Seaweed Carbon Sequestration and Chinese Election Intervention

For years, Tidal, an X-unit project of Alphabet’s “moonshot factory,” has used cameras, computer vision and machine learning to better understand life under the ocean, including watching fish off the coast of Norway.

Now, as the MIT Technology Review reports, Tidal hopes its system will help preserve and restore the world’s seagrass beds, accelerating efforts to use the oceans to absorb and store much more carbon dioxide.

The project’s ambitious mission is to improve our understanding of underwater ecosystems to inform and drive efforts to protect the oceans in the face of growing threats. It could also provide important answers to many questions related to the role of seaweeds in both carbon sequestration and climate regulation. Read the full story.

— James Temple

China is copying Russia’s election meddling strategy

China is increasingly interfering in US politics by forcing its agents to create social media accounts posing as American citizens, according to a study done jointly with René DiResta, head of technical research at the Stanford Internet Observatory, which has studied foreign influence on social media. years.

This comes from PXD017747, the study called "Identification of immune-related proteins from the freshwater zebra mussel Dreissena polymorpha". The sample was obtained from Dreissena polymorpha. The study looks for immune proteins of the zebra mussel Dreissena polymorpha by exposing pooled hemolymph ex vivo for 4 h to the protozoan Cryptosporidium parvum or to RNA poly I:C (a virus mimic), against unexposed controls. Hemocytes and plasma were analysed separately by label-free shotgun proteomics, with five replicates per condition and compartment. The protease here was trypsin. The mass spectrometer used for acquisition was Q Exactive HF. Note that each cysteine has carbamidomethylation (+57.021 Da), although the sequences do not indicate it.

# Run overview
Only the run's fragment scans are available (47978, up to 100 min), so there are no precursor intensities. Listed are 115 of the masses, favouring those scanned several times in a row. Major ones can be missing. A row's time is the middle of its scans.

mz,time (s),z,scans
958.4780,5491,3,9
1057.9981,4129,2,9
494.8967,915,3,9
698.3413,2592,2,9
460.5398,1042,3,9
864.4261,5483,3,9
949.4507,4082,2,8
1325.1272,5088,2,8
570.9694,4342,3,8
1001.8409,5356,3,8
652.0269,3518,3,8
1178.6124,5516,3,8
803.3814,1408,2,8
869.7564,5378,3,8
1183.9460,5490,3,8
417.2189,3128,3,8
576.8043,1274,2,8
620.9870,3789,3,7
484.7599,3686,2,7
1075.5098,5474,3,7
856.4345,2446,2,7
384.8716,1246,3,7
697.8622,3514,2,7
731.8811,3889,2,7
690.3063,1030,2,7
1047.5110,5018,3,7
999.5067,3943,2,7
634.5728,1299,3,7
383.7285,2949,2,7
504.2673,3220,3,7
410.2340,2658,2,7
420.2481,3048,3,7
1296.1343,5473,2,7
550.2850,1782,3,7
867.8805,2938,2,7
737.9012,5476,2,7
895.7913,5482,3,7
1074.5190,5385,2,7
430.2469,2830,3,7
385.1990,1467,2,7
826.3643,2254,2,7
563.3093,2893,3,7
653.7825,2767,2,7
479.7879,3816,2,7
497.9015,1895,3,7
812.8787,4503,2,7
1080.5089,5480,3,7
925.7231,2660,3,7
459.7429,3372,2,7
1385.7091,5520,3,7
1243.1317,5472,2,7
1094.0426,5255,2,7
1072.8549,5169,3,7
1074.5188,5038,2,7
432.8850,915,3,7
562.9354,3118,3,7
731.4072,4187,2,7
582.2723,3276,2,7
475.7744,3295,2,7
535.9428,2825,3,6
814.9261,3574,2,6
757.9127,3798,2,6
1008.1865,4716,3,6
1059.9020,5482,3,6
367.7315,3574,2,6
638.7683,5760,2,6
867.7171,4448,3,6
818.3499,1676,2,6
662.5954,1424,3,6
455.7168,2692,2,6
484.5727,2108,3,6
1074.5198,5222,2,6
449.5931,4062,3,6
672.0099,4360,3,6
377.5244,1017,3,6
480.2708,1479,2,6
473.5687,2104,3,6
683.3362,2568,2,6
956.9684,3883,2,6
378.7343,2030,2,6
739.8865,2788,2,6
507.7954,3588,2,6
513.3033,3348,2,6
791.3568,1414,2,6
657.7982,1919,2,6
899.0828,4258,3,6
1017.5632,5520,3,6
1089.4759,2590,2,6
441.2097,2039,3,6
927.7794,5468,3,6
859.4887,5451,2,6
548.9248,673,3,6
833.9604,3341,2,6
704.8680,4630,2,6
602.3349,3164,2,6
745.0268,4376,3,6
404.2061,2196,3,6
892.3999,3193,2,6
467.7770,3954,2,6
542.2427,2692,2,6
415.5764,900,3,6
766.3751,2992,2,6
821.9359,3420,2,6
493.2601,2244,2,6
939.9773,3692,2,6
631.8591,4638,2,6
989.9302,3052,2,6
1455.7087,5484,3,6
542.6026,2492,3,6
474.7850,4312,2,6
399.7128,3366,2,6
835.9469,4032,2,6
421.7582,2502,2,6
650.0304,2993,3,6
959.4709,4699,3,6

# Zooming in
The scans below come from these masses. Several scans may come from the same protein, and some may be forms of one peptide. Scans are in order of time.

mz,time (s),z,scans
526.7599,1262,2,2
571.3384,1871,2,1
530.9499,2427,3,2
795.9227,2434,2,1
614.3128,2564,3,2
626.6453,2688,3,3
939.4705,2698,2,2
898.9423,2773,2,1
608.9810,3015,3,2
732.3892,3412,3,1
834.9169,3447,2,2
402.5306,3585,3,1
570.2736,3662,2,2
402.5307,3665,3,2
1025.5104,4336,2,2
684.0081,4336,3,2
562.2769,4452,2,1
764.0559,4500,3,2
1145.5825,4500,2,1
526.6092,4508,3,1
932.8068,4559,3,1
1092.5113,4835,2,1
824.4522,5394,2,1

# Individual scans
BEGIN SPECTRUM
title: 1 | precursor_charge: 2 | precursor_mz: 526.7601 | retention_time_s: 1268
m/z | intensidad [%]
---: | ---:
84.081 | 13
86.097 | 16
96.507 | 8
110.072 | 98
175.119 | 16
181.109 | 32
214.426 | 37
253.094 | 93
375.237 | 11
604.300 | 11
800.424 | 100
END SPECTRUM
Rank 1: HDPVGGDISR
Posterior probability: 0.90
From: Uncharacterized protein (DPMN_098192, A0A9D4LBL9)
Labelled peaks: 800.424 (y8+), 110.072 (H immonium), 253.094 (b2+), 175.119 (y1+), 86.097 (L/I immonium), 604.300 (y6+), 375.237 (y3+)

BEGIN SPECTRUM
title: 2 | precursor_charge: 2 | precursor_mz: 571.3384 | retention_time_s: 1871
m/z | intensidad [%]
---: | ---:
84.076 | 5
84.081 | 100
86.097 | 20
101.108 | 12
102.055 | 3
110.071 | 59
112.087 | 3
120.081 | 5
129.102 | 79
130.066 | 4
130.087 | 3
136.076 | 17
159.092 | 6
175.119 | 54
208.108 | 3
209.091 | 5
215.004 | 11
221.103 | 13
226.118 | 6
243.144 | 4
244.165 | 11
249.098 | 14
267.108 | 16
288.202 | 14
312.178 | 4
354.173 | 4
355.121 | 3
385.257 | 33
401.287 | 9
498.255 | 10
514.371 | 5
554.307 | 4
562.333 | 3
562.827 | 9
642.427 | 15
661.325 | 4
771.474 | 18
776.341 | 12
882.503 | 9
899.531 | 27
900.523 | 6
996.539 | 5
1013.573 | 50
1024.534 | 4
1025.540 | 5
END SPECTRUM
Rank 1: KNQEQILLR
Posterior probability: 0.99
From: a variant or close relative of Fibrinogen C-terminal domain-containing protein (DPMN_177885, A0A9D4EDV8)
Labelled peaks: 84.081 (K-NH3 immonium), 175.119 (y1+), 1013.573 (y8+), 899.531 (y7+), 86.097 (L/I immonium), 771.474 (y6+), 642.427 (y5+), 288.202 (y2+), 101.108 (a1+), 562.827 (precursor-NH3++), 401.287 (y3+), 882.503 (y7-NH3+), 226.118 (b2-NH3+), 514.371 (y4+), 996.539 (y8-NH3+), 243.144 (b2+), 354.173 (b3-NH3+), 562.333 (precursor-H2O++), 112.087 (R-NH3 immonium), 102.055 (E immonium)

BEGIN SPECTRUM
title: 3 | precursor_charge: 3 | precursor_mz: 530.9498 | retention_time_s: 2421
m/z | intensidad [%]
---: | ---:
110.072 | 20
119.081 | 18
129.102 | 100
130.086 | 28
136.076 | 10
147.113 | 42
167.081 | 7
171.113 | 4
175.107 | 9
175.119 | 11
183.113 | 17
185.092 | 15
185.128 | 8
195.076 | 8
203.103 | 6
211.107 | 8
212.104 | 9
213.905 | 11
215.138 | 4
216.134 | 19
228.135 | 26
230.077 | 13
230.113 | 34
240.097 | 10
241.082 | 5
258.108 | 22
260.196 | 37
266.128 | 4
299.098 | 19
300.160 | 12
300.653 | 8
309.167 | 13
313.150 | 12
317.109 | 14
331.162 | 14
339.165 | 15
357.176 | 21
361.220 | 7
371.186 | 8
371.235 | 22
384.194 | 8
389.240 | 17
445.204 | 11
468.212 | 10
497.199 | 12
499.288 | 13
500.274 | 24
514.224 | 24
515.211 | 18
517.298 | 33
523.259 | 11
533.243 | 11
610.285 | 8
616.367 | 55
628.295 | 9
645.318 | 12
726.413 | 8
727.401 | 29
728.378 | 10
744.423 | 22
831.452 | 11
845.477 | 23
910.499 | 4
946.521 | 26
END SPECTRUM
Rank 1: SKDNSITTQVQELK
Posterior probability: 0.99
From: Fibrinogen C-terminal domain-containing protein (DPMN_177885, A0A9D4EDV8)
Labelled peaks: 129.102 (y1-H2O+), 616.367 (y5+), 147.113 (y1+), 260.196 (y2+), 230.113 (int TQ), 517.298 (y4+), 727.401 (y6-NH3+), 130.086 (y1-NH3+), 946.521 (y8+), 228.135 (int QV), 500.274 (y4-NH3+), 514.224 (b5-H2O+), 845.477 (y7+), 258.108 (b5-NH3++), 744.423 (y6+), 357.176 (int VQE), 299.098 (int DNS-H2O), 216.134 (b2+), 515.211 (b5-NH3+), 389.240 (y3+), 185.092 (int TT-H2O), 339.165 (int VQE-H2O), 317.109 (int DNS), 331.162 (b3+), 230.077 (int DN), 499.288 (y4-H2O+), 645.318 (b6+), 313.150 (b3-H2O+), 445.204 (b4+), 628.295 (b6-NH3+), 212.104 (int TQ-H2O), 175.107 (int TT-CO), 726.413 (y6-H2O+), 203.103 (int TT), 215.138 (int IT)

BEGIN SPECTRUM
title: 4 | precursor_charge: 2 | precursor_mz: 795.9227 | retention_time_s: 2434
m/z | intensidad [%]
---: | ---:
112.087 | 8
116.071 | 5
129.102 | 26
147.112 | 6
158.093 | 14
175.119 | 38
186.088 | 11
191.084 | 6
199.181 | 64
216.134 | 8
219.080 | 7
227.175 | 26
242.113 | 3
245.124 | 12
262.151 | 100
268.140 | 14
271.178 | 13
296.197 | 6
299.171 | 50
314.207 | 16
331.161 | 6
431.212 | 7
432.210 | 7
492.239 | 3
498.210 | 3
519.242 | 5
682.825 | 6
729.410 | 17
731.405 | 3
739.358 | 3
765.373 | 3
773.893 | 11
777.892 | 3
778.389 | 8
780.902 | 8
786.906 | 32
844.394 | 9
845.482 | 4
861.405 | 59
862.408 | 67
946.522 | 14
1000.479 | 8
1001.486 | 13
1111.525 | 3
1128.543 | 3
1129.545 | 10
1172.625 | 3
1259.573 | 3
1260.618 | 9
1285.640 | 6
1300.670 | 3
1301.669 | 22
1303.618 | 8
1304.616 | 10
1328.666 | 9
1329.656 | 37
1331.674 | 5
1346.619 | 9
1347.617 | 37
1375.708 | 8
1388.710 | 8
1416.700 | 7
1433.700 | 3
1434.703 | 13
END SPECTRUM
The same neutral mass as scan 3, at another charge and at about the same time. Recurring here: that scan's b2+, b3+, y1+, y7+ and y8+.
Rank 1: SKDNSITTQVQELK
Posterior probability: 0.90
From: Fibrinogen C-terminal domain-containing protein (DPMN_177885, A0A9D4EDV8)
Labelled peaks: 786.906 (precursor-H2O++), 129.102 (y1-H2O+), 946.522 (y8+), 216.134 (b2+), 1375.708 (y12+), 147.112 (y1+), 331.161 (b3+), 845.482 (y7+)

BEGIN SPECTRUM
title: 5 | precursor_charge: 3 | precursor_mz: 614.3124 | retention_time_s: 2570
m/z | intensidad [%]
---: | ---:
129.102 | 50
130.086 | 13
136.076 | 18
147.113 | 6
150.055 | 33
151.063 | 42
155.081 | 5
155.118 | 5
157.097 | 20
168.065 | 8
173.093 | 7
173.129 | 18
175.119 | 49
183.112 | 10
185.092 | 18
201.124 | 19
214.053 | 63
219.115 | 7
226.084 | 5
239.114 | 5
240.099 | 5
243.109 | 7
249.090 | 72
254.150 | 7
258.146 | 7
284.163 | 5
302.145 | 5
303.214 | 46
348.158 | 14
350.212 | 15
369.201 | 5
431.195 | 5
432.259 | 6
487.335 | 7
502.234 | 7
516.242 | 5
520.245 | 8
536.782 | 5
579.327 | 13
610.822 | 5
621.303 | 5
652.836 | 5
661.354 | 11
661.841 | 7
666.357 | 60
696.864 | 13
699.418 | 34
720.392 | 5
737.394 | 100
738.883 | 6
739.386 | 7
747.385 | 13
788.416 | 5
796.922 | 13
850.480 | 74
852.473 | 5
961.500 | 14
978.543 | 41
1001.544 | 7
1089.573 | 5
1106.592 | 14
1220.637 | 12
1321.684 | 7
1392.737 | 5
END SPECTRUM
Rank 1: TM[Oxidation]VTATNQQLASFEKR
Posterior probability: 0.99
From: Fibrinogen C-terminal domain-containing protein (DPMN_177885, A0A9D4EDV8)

Just a few days ago, DiResta released a report outlining the scope of the problem, in which she and her colleagues recently analyzed three Chinese-based networks of accounts that posed as ordinary Americans on the right or left of the political spectrum.

The fake accounts strategy to stir up political conflict in an already polarized America was very similar to the fake Russian accounts that flourished before the 2016 election but were less effective than their Russian counterparts. Read the full story.

This article is taken from the China Report, our weekly newsletter that gives you insight into everything happening in China from the inside. Subscribe to receive it in your mailbox every Tuesday.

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